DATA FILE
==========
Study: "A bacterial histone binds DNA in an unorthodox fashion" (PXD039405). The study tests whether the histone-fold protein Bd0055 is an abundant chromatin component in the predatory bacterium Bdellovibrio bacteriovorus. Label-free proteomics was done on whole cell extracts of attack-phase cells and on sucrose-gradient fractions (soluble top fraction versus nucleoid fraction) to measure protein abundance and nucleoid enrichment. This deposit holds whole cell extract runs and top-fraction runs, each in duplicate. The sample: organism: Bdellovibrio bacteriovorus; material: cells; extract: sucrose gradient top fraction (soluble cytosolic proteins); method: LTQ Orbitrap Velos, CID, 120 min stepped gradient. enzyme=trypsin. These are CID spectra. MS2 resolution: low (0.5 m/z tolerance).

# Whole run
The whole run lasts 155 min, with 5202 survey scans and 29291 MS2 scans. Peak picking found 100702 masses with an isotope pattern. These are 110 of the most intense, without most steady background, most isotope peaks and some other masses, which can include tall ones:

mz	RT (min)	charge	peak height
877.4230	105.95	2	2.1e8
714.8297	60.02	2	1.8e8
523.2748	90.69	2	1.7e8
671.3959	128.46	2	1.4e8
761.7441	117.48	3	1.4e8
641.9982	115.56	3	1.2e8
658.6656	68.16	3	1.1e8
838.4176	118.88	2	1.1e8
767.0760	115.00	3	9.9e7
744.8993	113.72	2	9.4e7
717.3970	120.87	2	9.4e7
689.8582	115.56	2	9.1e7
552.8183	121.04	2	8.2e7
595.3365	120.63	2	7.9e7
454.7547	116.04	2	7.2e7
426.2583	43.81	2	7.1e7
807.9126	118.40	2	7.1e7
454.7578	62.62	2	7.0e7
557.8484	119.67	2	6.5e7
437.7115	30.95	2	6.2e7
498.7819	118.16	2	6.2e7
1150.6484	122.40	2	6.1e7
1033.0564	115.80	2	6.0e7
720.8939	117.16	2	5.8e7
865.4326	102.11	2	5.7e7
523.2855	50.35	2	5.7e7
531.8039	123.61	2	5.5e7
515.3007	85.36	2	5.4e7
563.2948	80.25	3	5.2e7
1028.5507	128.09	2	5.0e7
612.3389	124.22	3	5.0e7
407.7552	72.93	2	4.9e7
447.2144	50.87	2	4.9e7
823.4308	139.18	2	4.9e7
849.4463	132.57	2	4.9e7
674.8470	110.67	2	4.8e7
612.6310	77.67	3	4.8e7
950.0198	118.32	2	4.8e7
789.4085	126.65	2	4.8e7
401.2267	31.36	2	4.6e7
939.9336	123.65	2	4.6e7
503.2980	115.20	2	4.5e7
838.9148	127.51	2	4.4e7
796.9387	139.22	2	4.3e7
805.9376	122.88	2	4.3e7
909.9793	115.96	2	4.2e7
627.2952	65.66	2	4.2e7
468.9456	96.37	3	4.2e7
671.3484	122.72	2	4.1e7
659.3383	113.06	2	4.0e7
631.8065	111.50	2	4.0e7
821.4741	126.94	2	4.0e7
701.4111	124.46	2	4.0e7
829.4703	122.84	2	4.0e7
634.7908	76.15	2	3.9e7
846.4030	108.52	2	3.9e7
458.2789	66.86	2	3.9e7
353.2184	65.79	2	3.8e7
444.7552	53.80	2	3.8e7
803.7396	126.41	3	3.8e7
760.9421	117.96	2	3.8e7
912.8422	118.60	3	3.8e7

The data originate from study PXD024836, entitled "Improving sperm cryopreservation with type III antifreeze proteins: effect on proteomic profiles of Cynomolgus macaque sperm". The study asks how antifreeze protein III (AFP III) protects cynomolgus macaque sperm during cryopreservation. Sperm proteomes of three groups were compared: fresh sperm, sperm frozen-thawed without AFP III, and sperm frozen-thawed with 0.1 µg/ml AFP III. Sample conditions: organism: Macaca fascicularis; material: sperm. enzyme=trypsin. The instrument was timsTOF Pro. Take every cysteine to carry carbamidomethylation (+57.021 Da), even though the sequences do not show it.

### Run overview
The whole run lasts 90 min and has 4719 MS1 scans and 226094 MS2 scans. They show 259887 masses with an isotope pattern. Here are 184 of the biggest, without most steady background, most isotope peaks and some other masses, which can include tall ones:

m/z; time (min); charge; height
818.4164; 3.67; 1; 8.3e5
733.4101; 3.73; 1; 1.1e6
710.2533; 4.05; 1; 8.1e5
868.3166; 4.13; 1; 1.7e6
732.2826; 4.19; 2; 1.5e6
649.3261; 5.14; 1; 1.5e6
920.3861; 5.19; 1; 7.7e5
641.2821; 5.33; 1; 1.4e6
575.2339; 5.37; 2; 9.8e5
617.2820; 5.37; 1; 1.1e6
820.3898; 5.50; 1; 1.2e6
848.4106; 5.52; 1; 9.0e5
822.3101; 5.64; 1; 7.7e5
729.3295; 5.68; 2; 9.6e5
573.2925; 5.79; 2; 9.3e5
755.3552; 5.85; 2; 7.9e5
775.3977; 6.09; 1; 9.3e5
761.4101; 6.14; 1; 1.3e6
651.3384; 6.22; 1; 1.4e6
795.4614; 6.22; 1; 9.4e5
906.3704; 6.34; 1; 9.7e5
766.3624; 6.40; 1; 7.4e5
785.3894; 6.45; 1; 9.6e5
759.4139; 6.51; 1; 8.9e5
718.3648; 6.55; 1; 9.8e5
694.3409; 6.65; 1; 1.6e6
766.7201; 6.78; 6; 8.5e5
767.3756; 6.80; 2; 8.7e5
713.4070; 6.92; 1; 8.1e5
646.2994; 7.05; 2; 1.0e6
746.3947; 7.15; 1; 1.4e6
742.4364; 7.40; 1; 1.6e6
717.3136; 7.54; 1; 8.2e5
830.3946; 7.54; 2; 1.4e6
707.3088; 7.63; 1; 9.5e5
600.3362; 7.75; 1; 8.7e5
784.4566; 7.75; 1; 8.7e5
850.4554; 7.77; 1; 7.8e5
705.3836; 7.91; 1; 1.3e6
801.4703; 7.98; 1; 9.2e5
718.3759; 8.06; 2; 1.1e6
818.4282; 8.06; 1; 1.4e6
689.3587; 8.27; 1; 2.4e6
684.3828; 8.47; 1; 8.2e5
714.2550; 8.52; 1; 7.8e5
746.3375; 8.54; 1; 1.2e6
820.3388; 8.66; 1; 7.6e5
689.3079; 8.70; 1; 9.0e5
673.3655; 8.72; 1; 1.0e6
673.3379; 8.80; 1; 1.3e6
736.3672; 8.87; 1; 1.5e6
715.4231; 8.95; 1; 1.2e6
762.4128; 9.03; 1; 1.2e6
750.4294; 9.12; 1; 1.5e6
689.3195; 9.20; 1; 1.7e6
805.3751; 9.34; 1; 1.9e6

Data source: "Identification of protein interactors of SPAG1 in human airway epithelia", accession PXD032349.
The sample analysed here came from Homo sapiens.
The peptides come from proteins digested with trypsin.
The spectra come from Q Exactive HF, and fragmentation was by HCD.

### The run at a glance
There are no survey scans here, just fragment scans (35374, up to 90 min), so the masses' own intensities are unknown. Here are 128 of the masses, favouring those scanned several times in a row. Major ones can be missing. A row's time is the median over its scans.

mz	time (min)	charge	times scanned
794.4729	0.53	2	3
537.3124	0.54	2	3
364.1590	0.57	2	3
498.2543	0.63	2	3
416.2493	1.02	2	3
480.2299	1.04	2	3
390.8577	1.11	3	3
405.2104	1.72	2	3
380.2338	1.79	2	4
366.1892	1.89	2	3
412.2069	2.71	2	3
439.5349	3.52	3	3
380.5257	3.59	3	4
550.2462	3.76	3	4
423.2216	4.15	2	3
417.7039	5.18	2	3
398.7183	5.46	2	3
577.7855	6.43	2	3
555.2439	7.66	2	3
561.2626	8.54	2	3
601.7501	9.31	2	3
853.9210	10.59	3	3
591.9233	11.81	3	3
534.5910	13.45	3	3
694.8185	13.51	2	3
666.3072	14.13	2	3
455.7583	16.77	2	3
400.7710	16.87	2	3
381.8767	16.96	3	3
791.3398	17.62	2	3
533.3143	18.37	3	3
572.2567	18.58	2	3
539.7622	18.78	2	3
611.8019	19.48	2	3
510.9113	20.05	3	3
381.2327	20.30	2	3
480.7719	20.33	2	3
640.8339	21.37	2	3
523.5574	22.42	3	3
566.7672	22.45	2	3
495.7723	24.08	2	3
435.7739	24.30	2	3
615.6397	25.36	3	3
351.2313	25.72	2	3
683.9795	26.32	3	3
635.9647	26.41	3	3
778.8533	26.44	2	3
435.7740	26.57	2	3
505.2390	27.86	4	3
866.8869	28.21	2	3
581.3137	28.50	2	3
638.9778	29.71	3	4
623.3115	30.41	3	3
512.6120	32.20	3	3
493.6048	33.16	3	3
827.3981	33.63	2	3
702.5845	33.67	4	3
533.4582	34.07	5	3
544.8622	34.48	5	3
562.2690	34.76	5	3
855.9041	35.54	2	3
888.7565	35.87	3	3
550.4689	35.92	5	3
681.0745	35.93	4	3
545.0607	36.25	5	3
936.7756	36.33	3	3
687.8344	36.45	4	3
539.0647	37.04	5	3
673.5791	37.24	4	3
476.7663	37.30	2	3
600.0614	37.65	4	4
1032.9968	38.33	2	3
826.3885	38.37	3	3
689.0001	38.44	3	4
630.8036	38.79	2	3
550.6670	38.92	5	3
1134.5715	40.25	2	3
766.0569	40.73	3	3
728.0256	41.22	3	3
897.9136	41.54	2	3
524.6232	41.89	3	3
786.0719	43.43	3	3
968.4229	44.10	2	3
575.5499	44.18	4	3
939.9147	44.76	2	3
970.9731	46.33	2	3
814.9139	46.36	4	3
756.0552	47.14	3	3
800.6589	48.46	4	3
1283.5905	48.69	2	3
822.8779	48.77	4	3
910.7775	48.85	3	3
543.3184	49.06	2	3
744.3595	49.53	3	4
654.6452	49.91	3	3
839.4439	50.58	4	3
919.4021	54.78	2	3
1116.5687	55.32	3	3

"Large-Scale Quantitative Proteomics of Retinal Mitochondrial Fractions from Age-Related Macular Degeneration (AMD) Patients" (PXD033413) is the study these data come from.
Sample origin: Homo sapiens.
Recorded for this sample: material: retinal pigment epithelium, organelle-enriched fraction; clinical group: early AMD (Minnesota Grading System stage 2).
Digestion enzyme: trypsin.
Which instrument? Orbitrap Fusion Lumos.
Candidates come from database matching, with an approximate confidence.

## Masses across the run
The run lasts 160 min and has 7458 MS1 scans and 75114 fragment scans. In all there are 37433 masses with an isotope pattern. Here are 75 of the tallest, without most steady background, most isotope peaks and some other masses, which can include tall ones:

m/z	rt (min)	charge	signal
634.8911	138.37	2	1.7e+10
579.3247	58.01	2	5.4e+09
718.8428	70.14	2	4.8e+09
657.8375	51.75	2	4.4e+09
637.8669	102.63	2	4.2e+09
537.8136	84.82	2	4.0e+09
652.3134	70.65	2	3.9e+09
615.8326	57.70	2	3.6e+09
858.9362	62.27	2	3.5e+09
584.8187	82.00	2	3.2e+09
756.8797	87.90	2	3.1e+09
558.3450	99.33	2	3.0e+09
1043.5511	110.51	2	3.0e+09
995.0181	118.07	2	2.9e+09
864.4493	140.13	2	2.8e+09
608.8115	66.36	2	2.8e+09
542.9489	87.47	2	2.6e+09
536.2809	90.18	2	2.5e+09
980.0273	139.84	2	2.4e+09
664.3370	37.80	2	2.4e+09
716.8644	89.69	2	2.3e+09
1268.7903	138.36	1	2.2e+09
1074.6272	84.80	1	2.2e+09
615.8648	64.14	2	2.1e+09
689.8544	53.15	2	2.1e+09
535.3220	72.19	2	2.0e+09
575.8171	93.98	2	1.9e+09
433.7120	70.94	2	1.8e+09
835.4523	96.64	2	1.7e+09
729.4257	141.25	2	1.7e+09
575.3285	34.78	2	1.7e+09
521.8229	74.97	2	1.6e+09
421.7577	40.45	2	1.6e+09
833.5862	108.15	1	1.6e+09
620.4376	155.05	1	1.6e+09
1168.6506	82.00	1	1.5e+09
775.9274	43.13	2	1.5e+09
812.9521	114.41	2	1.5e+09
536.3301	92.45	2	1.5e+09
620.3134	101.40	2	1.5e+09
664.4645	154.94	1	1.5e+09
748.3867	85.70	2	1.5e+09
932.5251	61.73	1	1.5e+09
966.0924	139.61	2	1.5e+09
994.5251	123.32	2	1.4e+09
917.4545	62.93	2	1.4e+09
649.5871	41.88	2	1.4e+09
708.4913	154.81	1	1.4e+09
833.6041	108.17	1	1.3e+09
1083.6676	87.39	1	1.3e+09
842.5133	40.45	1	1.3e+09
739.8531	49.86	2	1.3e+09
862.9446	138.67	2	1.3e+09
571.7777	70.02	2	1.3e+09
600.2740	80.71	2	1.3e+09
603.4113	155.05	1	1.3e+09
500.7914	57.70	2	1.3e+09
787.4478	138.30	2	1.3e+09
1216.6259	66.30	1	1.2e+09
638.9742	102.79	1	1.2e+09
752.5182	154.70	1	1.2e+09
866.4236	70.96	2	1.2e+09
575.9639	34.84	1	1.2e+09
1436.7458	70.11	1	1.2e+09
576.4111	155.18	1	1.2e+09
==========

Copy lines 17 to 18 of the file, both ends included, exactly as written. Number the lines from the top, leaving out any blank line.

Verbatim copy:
552.8183	121.04	2	8.2e7
595.3365	120.63	2	7.9e7